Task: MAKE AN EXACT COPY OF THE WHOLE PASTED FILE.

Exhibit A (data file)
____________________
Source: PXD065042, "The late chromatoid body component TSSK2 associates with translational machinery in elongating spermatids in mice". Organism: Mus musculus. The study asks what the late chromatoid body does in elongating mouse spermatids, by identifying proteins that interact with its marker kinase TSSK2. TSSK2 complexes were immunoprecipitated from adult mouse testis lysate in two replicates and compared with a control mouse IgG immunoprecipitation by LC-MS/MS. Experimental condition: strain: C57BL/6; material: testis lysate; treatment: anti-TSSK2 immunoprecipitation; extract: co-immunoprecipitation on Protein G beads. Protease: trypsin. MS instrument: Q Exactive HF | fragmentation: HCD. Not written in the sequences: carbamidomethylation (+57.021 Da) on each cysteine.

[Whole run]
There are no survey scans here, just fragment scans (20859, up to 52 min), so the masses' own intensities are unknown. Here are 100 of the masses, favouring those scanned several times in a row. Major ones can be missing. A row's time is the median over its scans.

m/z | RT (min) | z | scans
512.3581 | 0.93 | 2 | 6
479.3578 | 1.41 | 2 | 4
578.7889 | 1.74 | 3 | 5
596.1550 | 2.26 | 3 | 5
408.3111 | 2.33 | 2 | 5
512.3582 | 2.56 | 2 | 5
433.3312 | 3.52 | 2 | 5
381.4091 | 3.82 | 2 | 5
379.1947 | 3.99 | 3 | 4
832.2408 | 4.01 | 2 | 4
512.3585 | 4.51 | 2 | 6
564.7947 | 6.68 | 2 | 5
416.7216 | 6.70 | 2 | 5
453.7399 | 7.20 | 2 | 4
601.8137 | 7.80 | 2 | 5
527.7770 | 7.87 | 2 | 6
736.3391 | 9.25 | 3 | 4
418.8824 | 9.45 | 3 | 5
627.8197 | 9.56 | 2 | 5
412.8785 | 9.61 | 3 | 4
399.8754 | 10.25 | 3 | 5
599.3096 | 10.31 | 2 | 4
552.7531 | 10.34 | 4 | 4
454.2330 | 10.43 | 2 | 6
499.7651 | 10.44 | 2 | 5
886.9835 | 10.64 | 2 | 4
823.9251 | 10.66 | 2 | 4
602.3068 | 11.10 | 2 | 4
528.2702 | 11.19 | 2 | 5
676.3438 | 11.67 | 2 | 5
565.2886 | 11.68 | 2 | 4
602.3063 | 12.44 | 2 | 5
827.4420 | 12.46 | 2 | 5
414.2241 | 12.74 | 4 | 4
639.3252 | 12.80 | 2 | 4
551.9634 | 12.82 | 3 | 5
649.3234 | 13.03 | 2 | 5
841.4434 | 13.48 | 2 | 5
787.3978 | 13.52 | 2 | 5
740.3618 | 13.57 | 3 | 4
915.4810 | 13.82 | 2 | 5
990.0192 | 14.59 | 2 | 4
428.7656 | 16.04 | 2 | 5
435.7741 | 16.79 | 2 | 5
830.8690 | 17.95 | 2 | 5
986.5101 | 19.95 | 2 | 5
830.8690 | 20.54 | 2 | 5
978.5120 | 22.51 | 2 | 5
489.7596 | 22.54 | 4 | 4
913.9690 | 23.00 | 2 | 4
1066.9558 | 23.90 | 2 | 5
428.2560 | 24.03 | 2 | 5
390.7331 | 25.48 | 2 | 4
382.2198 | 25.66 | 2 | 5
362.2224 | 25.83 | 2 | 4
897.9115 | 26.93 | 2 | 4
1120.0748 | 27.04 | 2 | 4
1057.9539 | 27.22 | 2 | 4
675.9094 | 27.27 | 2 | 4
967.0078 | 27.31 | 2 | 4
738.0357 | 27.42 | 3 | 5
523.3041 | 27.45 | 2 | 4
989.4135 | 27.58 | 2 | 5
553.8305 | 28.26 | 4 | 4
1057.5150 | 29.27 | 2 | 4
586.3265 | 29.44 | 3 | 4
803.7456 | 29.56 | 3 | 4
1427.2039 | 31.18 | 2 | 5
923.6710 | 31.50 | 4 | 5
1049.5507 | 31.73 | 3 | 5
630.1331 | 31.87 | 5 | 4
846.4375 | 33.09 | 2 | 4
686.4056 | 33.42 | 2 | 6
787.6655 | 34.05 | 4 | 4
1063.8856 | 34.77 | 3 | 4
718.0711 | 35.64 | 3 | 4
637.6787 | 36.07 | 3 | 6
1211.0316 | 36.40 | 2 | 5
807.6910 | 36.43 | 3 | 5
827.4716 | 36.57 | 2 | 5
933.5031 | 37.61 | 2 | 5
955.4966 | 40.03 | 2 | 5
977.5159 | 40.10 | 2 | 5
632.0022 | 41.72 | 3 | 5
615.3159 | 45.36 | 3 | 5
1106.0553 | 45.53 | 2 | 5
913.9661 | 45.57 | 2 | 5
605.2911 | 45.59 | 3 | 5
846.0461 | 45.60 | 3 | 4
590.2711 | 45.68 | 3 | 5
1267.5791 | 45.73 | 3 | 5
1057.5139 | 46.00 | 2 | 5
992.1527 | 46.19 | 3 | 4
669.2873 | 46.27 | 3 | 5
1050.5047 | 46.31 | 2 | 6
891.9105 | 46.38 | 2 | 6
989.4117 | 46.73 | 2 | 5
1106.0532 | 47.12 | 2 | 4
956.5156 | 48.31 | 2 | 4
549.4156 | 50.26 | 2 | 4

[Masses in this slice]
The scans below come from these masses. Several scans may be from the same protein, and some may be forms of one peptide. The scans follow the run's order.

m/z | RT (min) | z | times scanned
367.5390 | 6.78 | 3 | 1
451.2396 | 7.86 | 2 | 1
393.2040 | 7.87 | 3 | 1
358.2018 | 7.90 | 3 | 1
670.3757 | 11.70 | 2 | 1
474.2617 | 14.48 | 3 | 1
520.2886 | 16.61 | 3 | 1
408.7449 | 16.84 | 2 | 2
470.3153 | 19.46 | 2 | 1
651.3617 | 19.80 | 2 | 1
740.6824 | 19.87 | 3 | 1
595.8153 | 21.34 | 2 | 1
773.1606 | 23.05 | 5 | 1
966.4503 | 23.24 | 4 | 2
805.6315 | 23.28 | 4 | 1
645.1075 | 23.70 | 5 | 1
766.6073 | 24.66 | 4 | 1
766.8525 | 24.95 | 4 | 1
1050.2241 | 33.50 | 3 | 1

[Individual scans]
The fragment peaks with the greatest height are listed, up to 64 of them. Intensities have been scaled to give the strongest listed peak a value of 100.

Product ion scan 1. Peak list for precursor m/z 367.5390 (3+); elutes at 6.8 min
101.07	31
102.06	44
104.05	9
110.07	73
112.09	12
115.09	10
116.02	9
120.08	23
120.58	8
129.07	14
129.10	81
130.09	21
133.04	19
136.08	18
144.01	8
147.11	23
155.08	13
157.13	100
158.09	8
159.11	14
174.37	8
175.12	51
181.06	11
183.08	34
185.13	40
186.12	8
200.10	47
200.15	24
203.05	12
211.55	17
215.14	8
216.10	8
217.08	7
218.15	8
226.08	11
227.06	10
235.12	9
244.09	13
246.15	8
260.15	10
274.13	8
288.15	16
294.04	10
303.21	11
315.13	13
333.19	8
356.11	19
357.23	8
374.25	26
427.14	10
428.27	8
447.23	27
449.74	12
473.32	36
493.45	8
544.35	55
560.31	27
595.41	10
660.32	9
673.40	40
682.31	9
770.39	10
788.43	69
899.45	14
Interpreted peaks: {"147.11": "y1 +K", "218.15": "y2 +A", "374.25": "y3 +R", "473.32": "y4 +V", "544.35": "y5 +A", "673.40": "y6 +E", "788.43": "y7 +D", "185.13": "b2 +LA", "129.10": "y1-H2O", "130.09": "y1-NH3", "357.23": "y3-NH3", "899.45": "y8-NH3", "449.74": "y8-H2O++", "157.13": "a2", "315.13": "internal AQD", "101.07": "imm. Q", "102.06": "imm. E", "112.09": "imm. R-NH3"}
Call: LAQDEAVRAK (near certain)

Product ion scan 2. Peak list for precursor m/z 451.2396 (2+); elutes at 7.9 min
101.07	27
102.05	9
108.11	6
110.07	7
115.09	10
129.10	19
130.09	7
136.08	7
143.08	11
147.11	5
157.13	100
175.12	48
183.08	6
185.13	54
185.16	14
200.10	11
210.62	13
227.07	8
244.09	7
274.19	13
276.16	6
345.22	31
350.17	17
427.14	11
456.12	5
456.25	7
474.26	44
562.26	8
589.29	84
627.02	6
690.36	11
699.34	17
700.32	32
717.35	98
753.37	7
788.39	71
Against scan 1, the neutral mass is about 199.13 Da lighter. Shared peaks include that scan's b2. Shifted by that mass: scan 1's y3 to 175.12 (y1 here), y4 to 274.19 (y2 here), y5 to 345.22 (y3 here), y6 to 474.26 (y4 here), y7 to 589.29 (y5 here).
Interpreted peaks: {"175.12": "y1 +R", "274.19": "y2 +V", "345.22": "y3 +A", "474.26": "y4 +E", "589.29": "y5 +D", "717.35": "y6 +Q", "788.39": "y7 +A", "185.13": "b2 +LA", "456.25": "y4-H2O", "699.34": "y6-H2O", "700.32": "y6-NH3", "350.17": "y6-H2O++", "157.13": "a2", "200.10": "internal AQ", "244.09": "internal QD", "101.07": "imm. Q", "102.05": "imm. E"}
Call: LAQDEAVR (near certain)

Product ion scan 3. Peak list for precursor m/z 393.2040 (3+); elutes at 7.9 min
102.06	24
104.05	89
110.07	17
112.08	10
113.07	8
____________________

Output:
Source: PXD065042, "The late chromatoid body component TSSK2 associates with translational machinery in elongating spermatids in mice". Organism: Mus musculus. The study asks what the late chromatoid body does in elongating mouse spermatids, by identifying proteins that interact with its marker kinase TSSK2. TSSK2 complexes were immunoprecipitated from adult mouse testis lysate in two replicates and compared with a control mouse IgG immunoprecipitation by LC-MS/MS. Experimental condition: strain: C57BL/6; material: testis lysate; treatment: anti-TSSK2 immunoprecipitation; extract: co-immunoprecipitation on Protein G beads. Protease: trypsin. MS instrument: Q Exactive HF | fragmentation: HCD. Not written in the sequences: carbamidomethylation (+57.021 Da) on each cysteine.

[Whole run]
There are no survey scans here, just fragment scans (20859, up to 52 min), so the masses' own intensities are unknown. Here are 100 of the masses, favouring those scanned several times in a row. Major ones can be missing. A row's time is the median over its scans.

m/z | RT (min) | z | scans
512.3581 | 0.93 | 2 | 6
479.3578 | 1.41 | 2 | 4
578.7889 | 1.74 | 3 | 5
596.1550 | 2.26 | 3 | 5
408.3111 | 2.33 | 2 | 5
512.3582 | 2.56 | 2 | 5
433.3312 | 3.52 | 2 | 5
381.4091 | 3.82 | 2 | 5
379.1947 | 3.99 | 3 | 4
832.2408 | 4.01 | 2 | 4
512.3585 | 4.51 | 2 | 6
564.7947 | 6.68 | 2 | 5
416.7216 | 6.70 | 2 | 5
453.7399 | 7.20 | 2 | 4
601.8137 | 7.80 | 2 | 5
527.7770 | 7.87 | 2 | 6
736.3391 | 9.25 | 3 | 4
418.8824 | 9.45 | 3 | 5
627.8197 | 9.56 | 2 | 5
412.8785 | 9.61 | 3 | 4
399.8754 | 10.25 | 3 | 5
599.3096 | 10.31 | 2 | 4
552.7531 | 10.34 | 4 | 4
454.2330 | 10.43 | 2 | 6
499.7651 | 10.44 | 2 | 5
886.9835 | 10.64 | 2 | 4
823.9251 | 10.66 | 2 | 4
602.3068 | 11.10 | 2 | 4
528.2702 | 11.19 | 2 | 5
676.3438 | 11.67 | 2 | 5
565.2886 | 11.68 | 2 | 4
602.3063 | 12.44 | 2 | 5
827.4420 | 12.46 | 2 | 5
414.2241 | 12.74 | 4 | 4
639.3252 | 12.80 | 2 | 4
551.9634 | 12.82 | 3 | 5
649.3234 | 13.03 | 2 | 5
841.4434 | 13.48 | 2 | 5
787.3978 | 13.52 | 2 | 5
740.3618 | 13.57 | 3 | 4
915.4810 | 13.82 | 2 | 5
990.0192 | 14.59 | 2 | 4
428.7656 | 16.04 | 2 | 5
435.7741 | 16.79 | 2 | 5
830.8690 | 17.95 | 2 | 5
986.5101 | 19.95 | 2 | 5
830.8690 | 20.54 | 2 | 5
978.5120 | 22.51 | 2 | 5
489.7596 | 22.54 | 4 | 4
913.9690 | 23.00 | 2 | 4
1066.9558 | 23.90 | 2 | 5
428.2560 | 24.03 | 2 | 5
390.7331 | 25.48 | 2 | 4
382.2198 | 25.66 | 2 | 5
362.2224 | 25.83 | 2 | 4
897.9115 | 26.93 | 2 | 4
1120.0748 | 27.04 | 2 | 4
1057.9539 | 27.22 | 2 | 4
675.9094 | 27.27 | 2 | 4
967.0078 | 27.31 | 2 | 4
738.0357 | 27.42 | 3 | 5
523.3041 | 27.45 | 2 | 4
989.4135 | 27.58 | 2 | 5
553.8305 | 28.26 | 4 | 4
1057.5150 | 29.27 | 2 | 4
586.3265 | 29.44 | 3 | 4
803.7456 | 29.56 | 3 | 4
1427.2039 | 31.18 | 2 | 5
923.6710 | 31.50 | 4 | 5
1049.5507 | 31.73 | 3 | 5
630.1331 | 31.87 | 5 | 4
846.4375 | 33.09 | 2 | 4
686.4056 | 33.42 | 2 | 6
787.6655 | 34.05 | 4 | 4
1063.8856 | 34.77 | 3 | 4
718.0711 | 35.64 | 3 | 4
637.6787 | 36.07 | 3 | 6
1211.0316 | 36.40 | 2 | 5
807.6910 | 36.43 | 3 | 5
827.4716 | 36.57 | 2 | 5
933.5031 | 37.61 | 2 | 5
955.4966 | 40.03 | 2 | 5
977.5159 | 40.10 | 2 | 5
632.0022 | 41.72 | 3 | 5
615.3159 | 45.36 | 3 | 5
1106.0553 | 45.53 | 2 | 5
913.9661 | 45.57 | 2 | 5
605.2911 | 45.59 | 3 | 5
846.0461 | 45.60 | 3 | 4
590.2711 | 45.68 | 3 | 5
1267.5791 | 45.73 | 3 | 5
1057.5139 | 46.00 | 2 | 5
992.1527 | 46.19 | 3 | 4
669.2873 | 46.27 | 3 | 5
1050.5047 | 46.31 | 2 | 6
891.9105 | 46.38 | 2 | 6
989.4117 | 46.73 | 2 | 5
1106.0532 | 47.12 | 2 | 4
956.5156 | 48.31 | 2 | 4
549.4156 | 50.26 | 2 | 4

[Masses in this slice]
The scans below come from these masses. Several scans may be from the same protein, and some may be forms of one peptide. The scans follow the run's order.

m/z | RT (min) | z | times scanned
367.5390 | 6.78 | 3 | 1
451.2396 | 7.86 | 2 | 1
393.2040 | 7.87 | 3 | 1
358.2018 | 7.90 | 3 | 1
670.3757 | 11.70 | 2 | 1
474.2617 | 14.48 | 3 | 1
520.2886 | 16.61 | 3 | 1
408.7449 | 16.84 | 2 | 2
470.3153 | 19.46 | 2 | 1
651.3617 | 19.80 | 2 | 1
740.6824 | 19.87 | 3 | 1
595.8153 | 21.34 | 2 | 1
773.1606 | 23.05 | 5 | 1
966.4503 | 23.24 | 4 | 2
805.6315 | 23.28 | 4 | 1
645.1075 | 23.70 | 5 | 1
766.6073 | 24.66 | 4 | 1
766.8525 | 24.95 | 4 | 1
1050.2241 | 33.50 | 3 | 1

[Individual scans]
The fragment peaks with the greatest height are listed, up to 64 of them. Intensities have been scaled to give the strongest listed peak a value of 100.

Product ion scan 1. Peak list for precursor m/z 367.5390 (3+); elutes at 6.8 min
101.07	31
102.06	44
104.05	9
110.07	73
112.09	12
115.09	10
116.02	9
120.08	23
120.58	8
129.07	14
129.10	81
130.09	21
133.04	19
136.08	18
144.01	8
147.11	23
155.08	13
157.13	100
158.09	8
159.11	14
174.37	8
175.12	51
181.06	11
183.08	34
185.13	40
186.12	8
200.10	47
200.15	24
203.05	12
211.55	17
215.14	8
216.10	8
217.08	7
218.15	8
226.08	11
227.06	10
235.12	9
244.09	13
246.15	8
260.15	10
274.13	8
288.15	16
294.04	10
303.21	11
315.13	13
333.19	8
356.11	19
357.23	8
374.25	26
427.14	10
428.27	8
447.23	27
449.74	12
473.32	36
493.45	8
544.35	55
560.31	27
595.41	10
660.32	9
673.40	40
682.31	9
770.39	10
788.43	69
899.45	14
Interpreted peaks: {"147.11": "y1 +K", "218.15": "y2 +A", "374.25": "y3 +R", "473.32": "y4 +V", "544.35": "y5 +A", "673.40": "y6 +E", "788.43": "y7 +D", "185.13": "b2 +LA", "129.10": "y1-H2O", "130.09": "y1-NH3", "357.23": "y3-NH3", "899.45": "y8-NH3", "449.74": "y8-H2O++", "157.13": "a2", "315.13": "internal AQD", "101.07": "imm. Q", "102.06": "imm. E", "112.09": "imm. R-NH3"}
Call: LAQDEAVRAK (near certain)

Product ion scan 2. Peak list for precursor m/z 451.2396 (2+); elutes at 7.9 min
101.07	27
102.05	9
108.11	6
110.07	7
115.09	10
129.10	19
130.09	7
136.08	7
143.08	11
147.11	5
157.13	100
175.12	48
183.08	6
185.13	54
185.16	14
200.10	11
210.62	13
227.07	8
244.09	7
274.19	13
276.16	6
345.22	31
350.17	17
427.14	11
456.12	5
456.25	7
474.26	44
562.26	8
589.29	84
627.02	6
690.36	11
699.34	17
700.32	32
717.35	98
753.37	7
788.39	71
Against scan 1, the neutral mass is about 199.13 Da lighter. Shared peaks include that scan's b2. Shifted by that mass: scan 1's y3 to 175.12 (y1 here), y4 to 274.19 (y2 here), y5 to 345.22 (y3 here), y6 to 474.26 (y4 here), y7 to 589.29 (y5 here).
Interpreted peaks: {"175.12": "y1 +R", "274.19": "y2 +V", "345.22": "y3 +A", "474.26": "y4 +E", "589.29": "y5 +D", "717.35": "y6 +Q", "788.39": "y7 +A", "185.13": "b2 +LA", "456.25": "y4-H2O", "699.34": "y6-H2O", "700.32": "y6-NH3", "350.17": "y6-H2O++", "157.13": "a2", "200.10": "internal AQ", "244.09": "internal QD", "101.07": "imm. Q", "102.05": "imm. E"}
Call: LAQDEAVR (near certain)

Product ion scan 3. Peak list for precursor m/z 393.2040 (3+); elutes at 7.9 min
102.06	24
104.05	89
110.07	17
112.08	10
113.07	8